Matthew Griffin, described as “The Adviser behind the Advisers” and a “Young Kurzweil,” is the founder and CEO of the World Futures Forum and the 311 Institute, a global Futures and Deep Futures consultancy working between the dates of 2020 to 2070, and is an award winning futurist, and author of “Codex of the Future” series. Regularly featured in the global media, including AP, BBC, Bloomberg, CNBC, Discovery, RT, Viacom, and WIRED, Matthew’s ability to identify, track, and explain the impacts of hundreds of revolutionary emerging technologies on global culture, industry and society, is unparalleled. Recognised for the past six years as one of the world’s foremost futurists, innovation and strategy experts Matthew is an international speaker who helps governments, investors, multi-nationals and regulators around the world envision, build and lead an inclusive, sustainable future. A rare talent Matthew’s recent work includes mentoring Lunar XPrize teams, re-envisioning global education and training with the G20, and helping the world’s largest organisations envision and ideate the future of their products and services, industries, and countries. Matthew's clients include three Prime Ministers and several governments, including the G7, Accenture, Aon, Bain & Co, BCG, Credit Suisse, Dell EMC, Dentons, Deloitte, E&Y, GEMS, Huawei, JPMorgan Chase, KPMG, Lego, McKinsey, PWC, Qualcomm, SAP, Samsung, Sopra Steria, T-Mobile, and many more.
WHY THIS MATTERS IN BRIEF
Despite recent developments, if poverty was a disease governments would classify it as a pandemic, now though the unlikely union of emerging technology and the charity sector could one day drive poverty to zero.
As the popularity of blockchain grows so too do the number of use cases – and one of those use cases is the simple global distribution of wealth, and now a charitable organisation based out of the US, the Grantcoin Foundation (GF), has taken it upon itself to combine arguably two of the world’s hottest topics. No, I’m not talking about AI and SpaceX, I’m talking about blockchain based digital currencies and Universal Basic income (UBI), which when you think about it could be a match made in heaven – especially for charities and people in need.
Called Grantcoin (GRT) the new digital currency is the first in the world to be backed by a tax free nonprofit NGO, and the first to be distributed globally under the principles of UBI, and over time the foundation hopes they can use the two to lift over 22,000 children around the world out of abject poverty.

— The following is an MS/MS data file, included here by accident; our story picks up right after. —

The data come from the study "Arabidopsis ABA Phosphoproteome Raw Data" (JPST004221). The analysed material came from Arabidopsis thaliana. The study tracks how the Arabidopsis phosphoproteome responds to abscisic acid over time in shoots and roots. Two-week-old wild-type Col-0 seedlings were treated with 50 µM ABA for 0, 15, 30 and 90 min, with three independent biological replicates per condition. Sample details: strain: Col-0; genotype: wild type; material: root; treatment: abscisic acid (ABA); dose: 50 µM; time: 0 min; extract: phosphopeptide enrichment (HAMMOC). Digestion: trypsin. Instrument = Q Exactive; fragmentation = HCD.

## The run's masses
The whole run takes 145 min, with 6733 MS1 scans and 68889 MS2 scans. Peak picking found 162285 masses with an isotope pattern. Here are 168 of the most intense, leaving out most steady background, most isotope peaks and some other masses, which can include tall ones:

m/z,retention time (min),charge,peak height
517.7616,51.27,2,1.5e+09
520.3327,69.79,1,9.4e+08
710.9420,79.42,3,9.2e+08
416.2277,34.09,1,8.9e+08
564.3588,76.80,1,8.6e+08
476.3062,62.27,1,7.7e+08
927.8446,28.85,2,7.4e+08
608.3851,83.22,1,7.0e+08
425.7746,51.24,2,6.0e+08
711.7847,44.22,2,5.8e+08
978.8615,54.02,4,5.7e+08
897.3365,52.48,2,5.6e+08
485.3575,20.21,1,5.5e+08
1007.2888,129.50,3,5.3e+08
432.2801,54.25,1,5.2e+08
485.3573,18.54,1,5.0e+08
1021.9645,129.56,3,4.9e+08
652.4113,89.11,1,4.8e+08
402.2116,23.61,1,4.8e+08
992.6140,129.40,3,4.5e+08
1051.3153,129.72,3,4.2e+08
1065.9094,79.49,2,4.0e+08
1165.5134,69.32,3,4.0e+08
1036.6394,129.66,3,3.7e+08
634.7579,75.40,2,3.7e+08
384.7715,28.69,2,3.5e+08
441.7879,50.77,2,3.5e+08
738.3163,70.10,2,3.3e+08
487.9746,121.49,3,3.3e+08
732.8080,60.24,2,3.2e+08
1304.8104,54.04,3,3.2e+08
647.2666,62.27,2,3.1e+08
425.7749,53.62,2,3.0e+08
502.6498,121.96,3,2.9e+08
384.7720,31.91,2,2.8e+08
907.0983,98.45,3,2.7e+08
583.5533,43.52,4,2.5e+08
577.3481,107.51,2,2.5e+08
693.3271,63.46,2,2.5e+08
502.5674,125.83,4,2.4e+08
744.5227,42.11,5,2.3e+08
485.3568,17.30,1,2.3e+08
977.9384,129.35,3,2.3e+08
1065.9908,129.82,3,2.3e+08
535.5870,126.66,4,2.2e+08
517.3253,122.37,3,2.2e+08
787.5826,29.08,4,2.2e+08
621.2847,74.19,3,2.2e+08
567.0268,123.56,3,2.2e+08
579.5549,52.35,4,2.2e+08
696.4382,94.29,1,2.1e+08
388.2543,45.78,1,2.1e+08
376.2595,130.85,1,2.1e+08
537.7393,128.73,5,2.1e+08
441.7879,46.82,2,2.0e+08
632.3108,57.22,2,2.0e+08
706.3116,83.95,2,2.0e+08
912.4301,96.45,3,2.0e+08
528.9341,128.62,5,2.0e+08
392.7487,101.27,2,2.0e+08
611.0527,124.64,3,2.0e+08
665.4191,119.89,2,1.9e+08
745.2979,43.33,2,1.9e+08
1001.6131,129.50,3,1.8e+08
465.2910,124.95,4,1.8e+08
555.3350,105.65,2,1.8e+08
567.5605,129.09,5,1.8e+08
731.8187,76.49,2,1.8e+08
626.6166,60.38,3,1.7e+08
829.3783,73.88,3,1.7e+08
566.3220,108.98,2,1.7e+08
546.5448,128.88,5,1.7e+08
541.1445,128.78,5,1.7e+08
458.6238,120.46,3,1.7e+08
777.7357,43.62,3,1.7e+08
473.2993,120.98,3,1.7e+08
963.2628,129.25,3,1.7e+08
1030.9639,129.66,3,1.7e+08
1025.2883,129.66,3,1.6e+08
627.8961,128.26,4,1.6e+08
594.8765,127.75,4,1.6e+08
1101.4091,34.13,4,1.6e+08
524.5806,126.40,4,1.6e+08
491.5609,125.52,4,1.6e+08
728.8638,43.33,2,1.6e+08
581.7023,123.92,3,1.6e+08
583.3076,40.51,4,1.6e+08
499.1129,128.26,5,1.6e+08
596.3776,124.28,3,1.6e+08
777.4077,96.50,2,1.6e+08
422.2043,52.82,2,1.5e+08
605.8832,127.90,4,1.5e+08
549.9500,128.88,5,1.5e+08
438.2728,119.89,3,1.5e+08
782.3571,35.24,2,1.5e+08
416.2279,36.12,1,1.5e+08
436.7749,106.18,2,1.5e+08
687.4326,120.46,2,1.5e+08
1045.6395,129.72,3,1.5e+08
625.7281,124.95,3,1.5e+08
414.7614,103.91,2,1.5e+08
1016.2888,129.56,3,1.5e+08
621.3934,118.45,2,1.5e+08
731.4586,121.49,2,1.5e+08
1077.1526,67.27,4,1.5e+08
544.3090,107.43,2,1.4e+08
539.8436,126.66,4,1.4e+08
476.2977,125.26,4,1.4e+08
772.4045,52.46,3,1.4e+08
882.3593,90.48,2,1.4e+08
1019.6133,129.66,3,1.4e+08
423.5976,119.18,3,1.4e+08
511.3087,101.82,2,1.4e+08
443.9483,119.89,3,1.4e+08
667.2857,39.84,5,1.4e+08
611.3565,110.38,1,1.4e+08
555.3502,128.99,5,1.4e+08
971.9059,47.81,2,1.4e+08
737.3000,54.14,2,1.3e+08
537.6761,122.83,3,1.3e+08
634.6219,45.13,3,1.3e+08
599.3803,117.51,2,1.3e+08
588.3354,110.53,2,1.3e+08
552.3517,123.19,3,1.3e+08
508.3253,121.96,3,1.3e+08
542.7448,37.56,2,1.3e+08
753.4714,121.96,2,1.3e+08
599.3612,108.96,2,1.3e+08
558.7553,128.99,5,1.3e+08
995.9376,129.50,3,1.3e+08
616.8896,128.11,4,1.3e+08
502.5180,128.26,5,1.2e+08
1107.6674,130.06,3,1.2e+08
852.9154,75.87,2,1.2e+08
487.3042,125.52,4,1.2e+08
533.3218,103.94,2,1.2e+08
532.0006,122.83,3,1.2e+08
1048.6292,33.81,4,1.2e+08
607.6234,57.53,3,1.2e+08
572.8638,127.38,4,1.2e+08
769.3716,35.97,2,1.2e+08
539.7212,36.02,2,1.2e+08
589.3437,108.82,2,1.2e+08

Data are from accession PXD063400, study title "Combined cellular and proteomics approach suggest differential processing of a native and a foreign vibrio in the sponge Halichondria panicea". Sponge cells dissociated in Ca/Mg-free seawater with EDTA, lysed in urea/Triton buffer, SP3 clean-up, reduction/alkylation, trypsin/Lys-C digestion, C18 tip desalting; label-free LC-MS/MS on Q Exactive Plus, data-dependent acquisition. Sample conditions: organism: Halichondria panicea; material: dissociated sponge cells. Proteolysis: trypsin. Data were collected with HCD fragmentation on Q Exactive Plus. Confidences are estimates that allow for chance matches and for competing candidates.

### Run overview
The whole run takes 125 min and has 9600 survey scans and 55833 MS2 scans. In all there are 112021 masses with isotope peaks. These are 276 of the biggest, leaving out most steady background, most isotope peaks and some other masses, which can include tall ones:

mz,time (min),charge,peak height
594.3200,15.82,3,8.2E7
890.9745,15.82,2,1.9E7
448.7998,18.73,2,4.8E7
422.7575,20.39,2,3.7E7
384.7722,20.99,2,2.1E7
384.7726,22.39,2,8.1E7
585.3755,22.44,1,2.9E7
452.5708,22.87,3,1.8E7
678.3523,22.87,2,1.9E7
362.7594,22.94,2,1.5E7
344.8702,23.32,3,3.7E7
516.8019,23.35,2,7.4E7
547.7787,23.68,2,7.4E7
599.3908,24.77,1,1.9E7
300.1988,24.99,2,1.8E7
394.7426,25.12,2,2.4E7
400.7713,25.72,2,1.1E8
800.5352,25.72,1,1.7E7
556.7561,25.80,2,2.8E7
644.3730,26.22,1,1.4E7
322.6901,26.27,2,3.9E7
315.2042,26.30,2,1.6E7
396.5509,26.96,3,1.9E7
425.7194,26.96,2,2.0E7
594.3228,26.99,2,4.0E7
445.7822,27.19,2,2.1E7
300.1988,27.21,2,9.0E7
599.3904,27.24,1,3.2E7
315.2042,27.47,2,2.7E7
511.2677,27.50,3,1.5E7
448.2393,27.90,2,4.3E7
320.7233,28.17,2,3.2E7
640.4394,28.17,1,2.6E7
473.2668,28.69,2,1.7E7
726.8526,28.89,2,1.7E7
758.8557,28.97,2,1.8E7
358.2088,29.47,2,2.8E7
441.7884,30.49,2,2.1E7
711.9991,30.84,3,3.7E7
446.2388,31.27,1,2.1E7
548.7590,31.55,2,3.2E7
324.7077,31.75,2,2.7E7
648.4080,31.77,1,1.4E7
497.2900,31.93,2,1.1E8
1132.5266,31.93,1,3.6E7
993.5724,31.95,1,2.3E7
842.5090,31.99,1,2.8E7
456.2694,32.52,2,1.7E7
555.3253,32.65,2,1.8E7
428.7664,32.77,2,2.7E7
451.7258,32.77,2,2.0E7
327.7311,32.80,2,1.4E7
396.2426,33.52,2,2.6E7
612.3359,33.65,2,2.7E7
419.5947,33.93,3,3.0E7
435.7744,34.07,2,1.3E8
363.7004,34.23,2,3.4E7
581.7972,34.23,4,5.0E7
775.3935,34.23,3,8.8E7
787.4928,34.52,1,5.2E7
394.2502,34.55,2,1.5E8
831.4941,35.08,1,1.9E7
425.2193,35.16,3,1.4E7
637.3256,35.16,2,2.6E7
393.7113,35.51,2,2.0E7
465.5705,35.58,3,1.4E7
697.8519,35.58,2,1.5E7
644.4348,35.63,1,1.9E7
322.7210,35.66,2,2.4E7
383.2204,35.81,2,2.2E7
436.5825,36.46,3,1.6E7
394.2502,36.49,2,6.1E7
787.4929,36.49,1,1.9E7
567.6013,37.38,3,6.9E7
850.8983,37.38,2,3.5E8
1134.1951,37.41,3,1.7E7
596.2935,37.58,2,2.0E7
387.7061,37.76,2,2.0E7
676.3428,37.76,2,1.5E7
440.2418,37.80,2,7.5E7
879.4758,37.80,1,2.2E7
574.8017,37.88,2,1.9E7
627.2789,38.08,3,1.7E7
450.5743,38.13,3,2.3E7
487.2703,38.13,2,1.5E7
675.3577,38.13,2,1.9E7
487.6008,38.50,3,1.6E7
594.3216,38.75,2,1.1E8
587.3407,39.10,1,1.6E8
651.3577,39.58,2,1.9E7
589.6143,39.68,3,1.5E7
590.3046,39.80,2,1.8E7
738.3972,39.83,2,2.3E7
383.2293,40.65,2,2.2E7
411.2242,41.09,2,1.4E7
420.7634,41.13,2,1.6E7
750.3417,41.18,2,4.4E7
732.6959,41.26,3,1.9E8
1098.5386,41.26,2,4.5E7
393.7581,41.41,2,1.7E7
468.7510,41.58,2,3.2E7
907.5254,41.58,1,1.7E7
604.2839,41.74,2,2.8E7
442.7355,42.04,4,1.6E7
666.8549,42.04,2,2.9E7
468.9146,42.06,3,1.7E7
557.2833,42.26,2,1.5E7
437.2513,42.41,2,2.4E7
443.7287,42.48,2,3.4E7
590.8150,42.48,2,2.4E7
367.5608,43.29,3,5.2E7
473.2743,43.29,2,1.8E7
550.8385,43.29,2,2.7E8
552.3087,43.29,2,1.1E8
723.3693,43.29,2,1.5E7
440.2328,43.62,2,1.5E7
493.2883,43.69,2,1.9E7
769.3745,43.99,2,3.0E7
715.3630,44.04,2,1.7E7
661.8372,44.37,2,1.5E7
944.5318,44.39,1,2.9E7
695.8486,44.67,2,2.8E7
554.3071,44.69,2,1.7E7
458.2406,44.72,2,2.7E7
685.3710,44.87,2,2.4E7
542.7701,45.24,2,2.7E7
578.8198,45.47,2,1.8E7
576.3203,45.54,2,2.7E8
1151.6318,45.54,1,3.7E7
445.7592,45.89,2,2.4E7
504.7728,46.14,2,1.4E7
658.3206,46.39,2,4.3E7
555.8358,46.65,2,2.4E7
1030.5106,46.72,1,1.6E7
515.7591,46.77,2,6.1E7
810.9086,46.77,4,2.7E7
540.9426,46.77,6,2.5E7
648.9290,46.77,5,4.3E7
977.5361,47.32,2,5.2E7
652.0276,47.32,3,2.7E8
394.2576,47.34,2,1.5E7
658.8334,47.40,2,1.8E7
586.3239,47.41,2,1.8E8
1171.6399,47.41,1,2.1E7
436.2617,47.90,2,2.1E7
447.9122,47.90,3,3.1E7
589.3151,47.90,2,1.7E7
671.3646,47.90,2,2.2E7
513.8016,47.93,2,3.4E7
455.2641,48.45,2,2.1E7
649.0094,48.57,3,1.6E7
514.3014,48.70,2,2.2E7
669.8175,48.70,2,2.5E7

Using GRT the foundation distributes a quarterly Grantcoin Basic Income (GBI) to people in need, and since starting last year they’ve distributed GRT’s to 1,132 applicants in 79 countries around the world, including the UK and USA where you might not think poverty, at least abject poverty is a factor.
So far the foundation’s distributed a total of 6,697,957.301225 GRT, worth over $13,000 with the average recipient receiving 5,916.923411 GRT which at the January 31st 2017 price of GRT equates to approximately $3.71 each. And if that doesn’t sound like much then remember that in many countries around the world the average daily wage is below $1.65 so even that small amount moves the dial, and provides a few good meals.
“Each year, we plan to add 3.5% to the GRT already in circulation,” explains Stetson, Founder and Executive Director of the Grantcoin Foundation, “this will be given as Grantcoin Basic Income grants to everyone in the world who chooses to participate, growing the money supply in a way that provides equal access to all.”
When people are verified and signed up for GBI they’re given the option of either creating their own GRT wallet and sending the foundation the address, or having the foundation create a wallet for them – many people chose the latter option. The foundation then distributes GRT into all of these wallets, but people who didn’t create their own wallet have to get the blockchain address and private key to their wallets via Lockbin, an encrypted E-Mail service.
The foundation also recently partnered with Ekata Social to create an automated system for verifying and approving people and the new system has significantly reduced the amount of human labor needed to enroll applicants and filter out fraudulent registrations, but over time the foundation wants to entirely automate the system.
UBI, though controversial, is largely seen by experts around the world as a potentially viable solution to financial inequality as it equally distributes wealth to individuals regardless of social and employment status. UBI supporters, like the EU, as well as Tesla and SpaceX CEO Elon Musk, see it as a possible fix for the expected job displacement bought about by increases in automation and digitisation. It is also highly regarded as a better alternative to existing social welfare programs that many governments currently use.
Critics of UBI though say that it will create a culture of dependence and laziness, but a World Bank study, however, shows the opposite. According to the study, in places where UBI programs are being tested, such as Canada and Finland, people consumed less “temptation goods.”
“GRT is already making a big impact in people’s lives – especially people who live in impoverished countries and need this financial support to save for a better future,” said Stetson, ““imagine the tremendous, world changing impact that GRT and GBI could have if this project really gets funded.”
Hopefully, as these grant programs continue, UBI can prove to be a valuable social program that could improve the quality of life for countless individuals living in poverty, and who knows, perhaps blockchain, which can help organisations cut costs, improve efficiency and truly tap into the power of the networks has found its spiritual home – in the charitable sector.